Q: Did Kellyanne Conway threaten a reporter over a story she didn’t like?

Screengrab from C-span


Watch out, we’ve entered a tornado-strength spin zone—a place full of what Counselor-to-the-President Conway famously termed “alternative facts.” A Washington Examiner reporter and her editors say Conway did threaten her. The Examiner has published audio and a transcript that they say proves the point. Conway says there was nothing like a threat involved, telling reporters in an exchange outside the White House, “Stop being so silly” and “if I threaten someone, you’ll know it.”

Who’s in the right here? Should the Examiner have unveiled what was ostensibly an “off the record” call? Or did Conway waive any such privilege and protection by not actually negotiating any such understanding when she got on the line? (Conway says she never considered the call off the record—which could just be spin—but that the reporter did, and therefore, by implication, is a weasel to publish it.)

Credit The View

Everyone’s got their bias filter bubbles going. They’re frothing away, using each new fact or detail to dig deeper into their existing views. Conway is a smart strategist who knows exactly what she’s doing! Conway is a bully who’s out of control and has been rightfully exposed! Conway is a heroic feminist, sticking up for her rights and fighting sexism! Conway is a witch-woman from Hades! Arguments about the story—both what exactly happened and what exactly it means–are keeping Google algorithms busy. The contretemps has even made it to that high-profile gabfest of contrarian “hot topic” assertion, The View, which showcased a cogent debate on the matter.

Let’s examine a few basics amid the storm:

White House counselor Kellyanne Conway and husband George Conway

Kellyanne Conway is married to George Conway, who has famously and repeatedly tangled with President Trump in the past two years. Notable highlights: Trump calling Conway “Mister Kellyanne Conway” and “a stone cold LOSER” on Twitter; George calling Trump mentally “unfit for office” in a lengthy essay in The Atlantic. While the Conways have often seemed fine with stoking their odd-couple public profile, Conway has also in the past decried the focus on her marriage as sexist, insisting that no powerful husband with a wife who tweeted digs at his boss would be treated the same way.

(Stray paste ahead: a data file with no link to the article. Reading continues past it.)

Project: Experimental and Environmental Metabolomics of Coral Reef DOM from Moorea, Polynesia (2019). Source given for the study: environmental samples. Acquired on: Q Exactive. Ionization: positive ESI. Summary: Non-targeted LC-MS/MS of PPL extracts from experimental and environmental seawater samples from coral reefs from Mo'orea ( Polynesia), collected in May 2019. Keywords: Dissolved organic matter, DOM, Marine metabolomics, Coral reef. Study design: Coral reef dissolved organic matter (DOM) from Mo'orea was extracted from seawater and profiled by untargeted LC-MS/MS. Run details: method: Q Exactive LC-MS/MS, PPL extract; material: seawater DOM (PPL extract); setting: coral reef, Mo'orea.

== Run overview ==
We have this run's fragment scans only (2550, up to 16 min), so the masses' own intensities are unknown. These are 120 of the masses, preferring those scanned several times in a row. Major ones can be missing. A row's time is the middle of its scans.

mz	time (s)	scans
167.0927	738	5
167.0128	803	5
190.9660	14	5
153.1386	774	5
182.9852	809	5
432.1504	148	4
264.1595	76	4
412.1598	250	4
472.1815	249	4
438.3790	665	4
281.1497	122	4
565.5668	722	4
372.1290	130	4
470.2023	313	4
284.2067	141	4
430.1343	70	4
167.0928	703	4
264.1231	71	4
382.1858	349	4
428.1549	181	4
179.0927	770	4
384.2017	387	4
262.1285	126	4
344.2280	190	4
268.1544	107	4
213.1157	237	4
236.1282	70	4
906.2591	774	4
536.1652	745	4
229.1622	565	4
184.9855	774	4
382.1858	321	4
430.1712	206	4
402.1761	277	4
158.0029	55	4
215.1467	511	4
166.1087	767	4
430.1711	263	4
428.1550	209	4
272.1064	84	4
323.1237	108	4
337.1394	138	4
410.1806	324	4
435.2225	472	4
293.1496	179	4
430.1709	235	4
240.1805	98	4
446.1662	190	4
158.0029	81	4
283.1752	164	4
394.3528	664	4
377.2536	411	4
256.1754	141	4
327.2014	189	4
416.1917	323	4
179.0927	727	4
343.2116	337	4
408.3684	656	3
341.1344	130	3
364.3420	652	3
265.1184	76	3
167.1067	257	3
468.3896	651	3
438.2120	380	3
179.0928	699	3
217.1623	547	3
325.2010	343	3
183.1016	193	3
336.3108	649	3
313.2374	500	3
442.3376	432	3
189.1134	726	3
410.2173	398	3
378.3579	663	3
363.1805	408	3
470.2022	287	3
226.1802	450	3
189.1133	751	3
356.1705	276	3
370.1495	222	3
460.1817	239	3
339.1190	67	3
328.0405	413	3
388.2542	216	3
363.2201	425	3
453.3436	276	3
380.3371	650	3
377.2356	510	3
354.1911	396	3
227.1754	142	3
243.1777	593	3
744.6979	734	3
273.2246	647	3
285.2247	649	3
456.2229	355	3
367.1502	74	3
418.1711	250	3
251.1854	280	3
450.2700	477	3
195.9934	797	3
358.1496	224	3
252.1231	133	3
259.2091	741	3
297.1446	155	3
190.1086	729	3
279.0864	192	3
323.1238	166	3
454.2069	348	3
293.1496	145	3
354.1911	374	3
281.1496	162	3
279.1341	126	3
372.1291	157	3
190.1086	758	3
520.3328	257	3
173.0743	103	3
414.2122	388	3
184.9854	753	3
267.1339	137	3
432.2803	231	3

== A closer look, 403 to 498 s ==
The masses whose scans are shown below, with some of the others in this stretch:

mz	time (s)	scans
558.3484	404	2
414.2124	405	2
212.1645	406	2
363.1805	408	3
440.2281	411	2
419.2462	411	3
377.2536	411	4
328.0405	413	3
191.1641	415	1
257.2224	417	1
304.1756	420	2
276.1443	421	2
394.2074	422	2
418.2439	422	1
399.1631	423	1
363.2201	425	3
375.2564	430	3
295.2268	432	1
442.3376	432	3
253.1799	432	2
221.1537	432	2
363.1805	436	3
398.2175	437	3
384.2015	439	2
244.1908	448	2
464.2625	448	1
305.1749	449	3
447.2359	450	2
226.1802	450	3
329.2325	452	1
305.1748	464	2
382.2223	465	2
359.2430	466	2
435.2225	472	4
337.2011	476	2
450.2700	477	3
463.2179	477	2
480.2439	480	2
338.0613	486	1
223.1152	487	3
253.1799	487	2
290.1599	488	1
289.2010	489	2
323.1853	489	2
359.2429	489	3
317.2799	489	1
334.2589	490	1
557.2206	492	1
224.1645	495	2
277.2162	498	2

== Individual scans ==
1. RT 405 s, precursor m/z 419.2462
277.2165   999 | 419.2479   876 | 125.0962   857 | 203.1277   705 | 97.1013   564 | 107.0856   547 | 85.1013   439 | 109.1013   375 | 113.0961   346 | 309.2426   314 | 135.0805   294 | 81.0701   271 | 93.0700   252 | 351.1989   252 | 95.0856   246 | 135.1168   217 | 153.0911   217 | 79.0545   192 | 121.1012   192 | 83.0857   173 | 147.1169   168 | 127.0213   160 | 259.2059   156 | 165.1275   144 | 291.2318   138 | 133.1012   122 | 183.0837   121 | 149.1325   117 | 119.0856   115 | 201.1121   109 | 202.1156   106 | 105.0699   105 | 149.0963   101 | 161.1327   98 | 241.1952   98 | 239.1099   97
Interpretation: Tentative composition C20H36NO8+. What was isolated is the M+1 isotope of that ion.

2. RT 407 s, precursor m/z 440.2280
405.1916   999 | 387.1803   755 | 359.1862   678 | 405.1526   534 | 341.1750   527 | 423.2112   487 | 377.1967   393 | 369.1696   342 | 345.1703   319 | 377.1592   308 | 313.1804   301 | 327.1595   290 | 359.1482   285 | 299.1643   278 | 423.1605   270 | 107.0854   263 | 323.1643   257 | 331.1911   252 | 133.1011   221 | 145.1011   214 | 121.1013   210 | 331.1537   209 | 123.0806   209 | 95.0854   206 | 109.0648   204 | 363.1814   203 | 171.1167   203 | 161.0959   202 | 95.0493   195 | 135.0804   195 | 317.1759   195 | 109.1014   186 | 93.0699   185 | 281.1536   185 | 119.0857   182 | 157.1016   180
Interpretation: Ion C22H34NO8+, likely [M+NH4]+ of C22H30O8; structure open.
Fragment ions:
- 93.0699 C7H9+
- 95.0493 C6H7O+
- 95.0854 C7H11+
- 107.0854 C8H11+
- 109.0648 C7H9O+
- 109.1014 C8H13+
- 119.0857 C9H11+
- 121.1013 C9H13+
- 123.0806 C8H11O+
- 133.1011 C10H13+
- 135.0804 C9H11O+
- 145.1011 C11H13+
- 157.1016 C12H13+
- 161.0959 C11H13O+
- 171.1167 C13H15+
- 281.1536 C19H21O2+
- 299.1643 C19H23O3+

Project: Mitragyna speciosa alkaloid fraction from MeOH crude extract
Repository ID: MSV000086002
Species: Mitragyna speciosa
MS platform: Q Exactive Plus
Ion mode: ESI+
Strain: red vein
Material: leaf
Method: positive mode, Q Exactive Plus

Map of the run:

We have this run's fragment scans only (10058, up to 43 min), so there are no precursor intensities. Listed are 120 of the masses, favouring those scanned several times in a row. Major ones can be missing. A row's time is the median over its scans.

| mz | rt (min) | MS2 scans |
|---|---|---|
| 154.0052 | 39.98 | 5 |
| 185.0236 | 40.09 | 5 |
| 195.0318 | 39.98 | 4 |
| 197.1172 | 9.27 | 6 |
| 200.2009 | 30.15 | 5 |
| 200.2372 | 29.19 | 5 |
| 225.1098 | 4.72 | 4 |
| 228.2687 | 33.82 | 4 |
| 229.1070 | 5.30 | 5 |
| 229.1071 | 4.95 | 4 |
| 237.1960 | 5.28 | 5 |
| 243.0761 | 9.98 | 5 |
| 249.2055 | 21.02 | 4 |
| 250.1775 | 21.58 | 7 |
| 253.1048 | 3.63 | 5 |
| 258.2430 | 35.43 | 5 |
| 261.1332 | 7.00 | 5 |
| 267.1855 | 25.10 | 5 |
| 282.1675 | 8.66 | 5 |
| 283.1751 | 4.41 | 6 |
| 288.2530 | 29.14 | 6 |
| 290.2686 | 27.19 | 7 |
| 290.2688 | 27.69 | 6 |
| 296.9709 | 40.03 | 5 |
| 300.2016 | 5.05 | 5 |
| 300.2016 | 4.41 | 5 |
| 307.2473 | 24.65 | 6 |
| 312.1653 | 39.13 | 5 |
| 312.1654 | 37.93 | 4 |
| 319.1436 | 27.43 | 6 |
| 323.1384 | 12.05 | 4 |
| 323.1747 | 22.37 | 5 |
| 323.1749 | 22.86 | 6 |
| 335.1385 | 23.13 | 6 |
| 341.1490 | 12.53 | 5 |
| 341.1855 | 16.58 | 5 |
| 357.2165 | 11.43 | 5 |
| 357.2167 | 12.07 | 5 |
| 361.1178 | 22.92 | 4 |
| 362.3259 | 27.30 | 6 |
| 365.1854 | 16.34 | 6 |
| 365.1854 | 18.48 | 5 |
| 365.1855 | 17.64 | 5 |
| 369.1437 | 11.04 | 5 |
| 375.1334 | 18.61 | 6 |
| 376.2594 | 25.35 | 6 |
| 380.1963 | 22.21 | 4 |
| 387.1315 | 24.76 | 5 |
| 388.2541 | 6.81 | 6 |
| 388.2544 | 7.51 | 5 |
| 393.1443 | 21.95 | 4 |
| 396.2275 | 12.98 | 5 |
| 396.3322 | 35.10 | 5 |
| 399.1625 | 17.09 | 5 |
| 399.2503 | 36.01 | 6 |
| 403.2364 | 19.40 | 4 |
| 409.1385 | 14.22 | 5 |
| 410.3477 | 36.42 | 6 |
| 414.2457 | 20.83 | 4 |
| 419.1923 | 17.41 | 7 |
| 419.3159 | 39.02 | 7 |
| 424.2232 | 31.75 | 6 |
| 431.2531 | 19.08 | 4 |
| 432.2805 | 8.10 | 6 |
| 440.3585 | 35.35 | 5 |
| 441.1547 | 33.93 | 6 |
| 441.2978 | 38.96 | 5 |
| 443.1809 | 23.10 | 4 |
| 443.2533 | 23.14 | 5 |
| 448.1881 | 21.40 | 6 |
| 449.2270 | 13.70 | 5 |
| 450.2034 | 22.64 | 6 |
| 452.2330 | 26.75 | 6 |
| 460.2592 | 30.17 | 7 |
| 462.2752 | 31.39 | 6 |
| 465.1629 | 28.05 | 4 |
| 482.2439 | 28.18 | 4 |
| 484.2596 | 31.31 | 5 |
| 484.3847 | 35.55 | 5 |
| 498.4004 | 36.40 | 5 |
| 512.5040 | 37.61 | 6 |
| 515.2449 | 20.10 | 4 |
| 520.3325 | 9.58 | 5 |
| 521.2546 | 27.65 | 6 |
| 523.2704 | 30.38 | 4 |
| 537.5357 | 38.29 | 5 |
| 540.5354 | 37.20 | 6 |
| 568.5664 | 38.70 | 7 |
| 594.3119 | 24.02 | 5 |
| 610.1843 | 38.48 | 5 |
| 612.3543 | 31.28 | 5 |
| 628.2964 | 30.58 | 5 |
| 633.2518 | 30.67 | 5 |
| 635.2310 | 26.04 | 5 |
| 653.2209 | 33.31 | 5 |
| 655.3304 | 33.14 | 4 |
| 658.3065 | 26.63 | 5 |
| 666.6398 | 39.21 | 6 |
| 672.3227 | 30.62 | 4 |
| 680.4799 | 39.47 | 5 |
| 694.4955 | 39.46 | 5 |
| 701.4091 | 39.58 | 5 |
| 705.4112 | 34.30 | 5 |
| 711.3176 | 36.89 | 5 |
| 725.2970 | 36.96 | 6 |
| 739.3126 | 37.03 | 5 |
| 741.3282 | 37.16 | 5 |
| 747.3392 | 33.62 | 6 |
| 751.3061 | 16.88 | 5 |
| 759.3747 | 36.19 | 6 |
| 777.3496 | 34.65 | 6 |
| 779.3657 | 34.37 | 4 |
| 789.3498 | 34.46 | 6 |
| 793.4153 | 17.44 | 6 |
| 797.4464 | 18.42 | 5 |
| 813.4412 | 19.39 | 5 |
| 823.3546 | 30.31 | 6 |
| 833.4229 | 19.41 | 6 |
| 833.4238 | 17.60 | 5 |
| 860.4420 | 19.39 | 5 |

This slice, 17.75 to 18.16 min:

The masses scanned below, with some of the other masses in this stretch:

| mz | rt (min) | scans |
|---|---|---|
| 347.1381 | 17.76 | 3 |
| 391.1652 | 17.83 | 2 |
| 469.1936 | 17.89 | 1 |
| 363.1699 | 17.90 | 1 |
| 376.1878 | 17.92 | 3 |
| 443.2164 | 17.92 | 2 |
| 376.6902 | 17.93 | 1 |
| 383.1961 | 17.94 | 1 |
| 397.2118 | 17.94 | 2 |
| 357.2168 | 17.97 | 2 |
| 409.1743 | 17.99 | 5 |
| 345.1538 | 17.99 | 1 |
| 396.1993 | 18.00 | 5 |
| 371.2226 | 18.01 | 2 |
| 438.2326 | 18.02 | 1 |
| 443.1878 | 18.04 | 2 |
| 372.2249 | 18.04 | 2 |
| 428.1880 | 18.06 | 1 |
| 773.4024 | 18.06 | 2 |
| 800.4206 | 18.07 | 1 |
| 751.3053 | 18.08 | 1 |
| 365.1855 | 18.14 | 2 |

That’s where Caitlin Yilek comes in. Yilek is the 29-year-old Examiner staffer who filed a story about Conway on October 22. Titled “Trump floats Kellyanne Conway as chief of staff,” the piece basically repurposed an earlier speculative story from Bloomberg that Conway might step into the White House Chief of Staff role. Yilek wrote: “Conway would likely face pushback from Trump’s son-in-law Jared Kushner, who also works in the White House. Conway and Kushner are not friendly, two people familiar with the matter said. Conway has been in the middle of Trump’s barbs with her husband, George, a conservative lawyer who frequently makes headlines for his criticism of the president.”

Credit: The Washington Examiner

That “in the middle of” wording apparently enraged Conway. In her remarkable harangue of Yilek, Conway insisted that this amounted to speculation about Conway’s “feelings,” and also constituted an invasion of her marriage. Yilek responds at one point, “Would you like to dispute that on the record? I would be happy to put that in my story.” Conway’s nasty, nonsensical response: “Nobody read your story.” (Um…you mean the story you’re calling to rant about?)

The fact that Yilek clearly raises the prospect of going “on the record” here raises ethical questions. Clearly Yilek believed this was “off the record.” But on reflection, she and the paper were apparently moved to invalidate that tacit agreement by Conway’s concluding remarks. Conway said to Yilek: “So, listen, if you’re going to cover my personal life… then we’re welcome to do the same around here. If it has nothing to do with my job, which it doesn’t… then we’re either going to expect you to cover everybody’s personal life or we’re going to start covering them over here.”

“Over here” seems to mean the White House. And that’s where everyone’s position on this story tends to diverge. Was this a threat to use the machinery of government to make trouble for Yilek? Was it just a moment of anger? Should this whole exchange have been paraphrased by the Examiner—indirectly quoted—instead of being laid out in detail online? Or was that necessary for full context?

It could be argued that this whole thing is a big ball of wrong that nobody—not Conway, not Yilek, and not the editors at Washington Examiner—handled especially well. Why? Because there are two violations of norms going on here: Conway shouldn’t get away with such bullying, and the paper didn’t need to release the full audio and transcript to address that bullying if the on-the-record status was murky (whether Conway was okay with that or not). Time for some lateral reading as this story develops, folks. And an acknowledgement that in a poisonously partisan atmosphere, straight news reporting can boil over into public score-settling in a flash.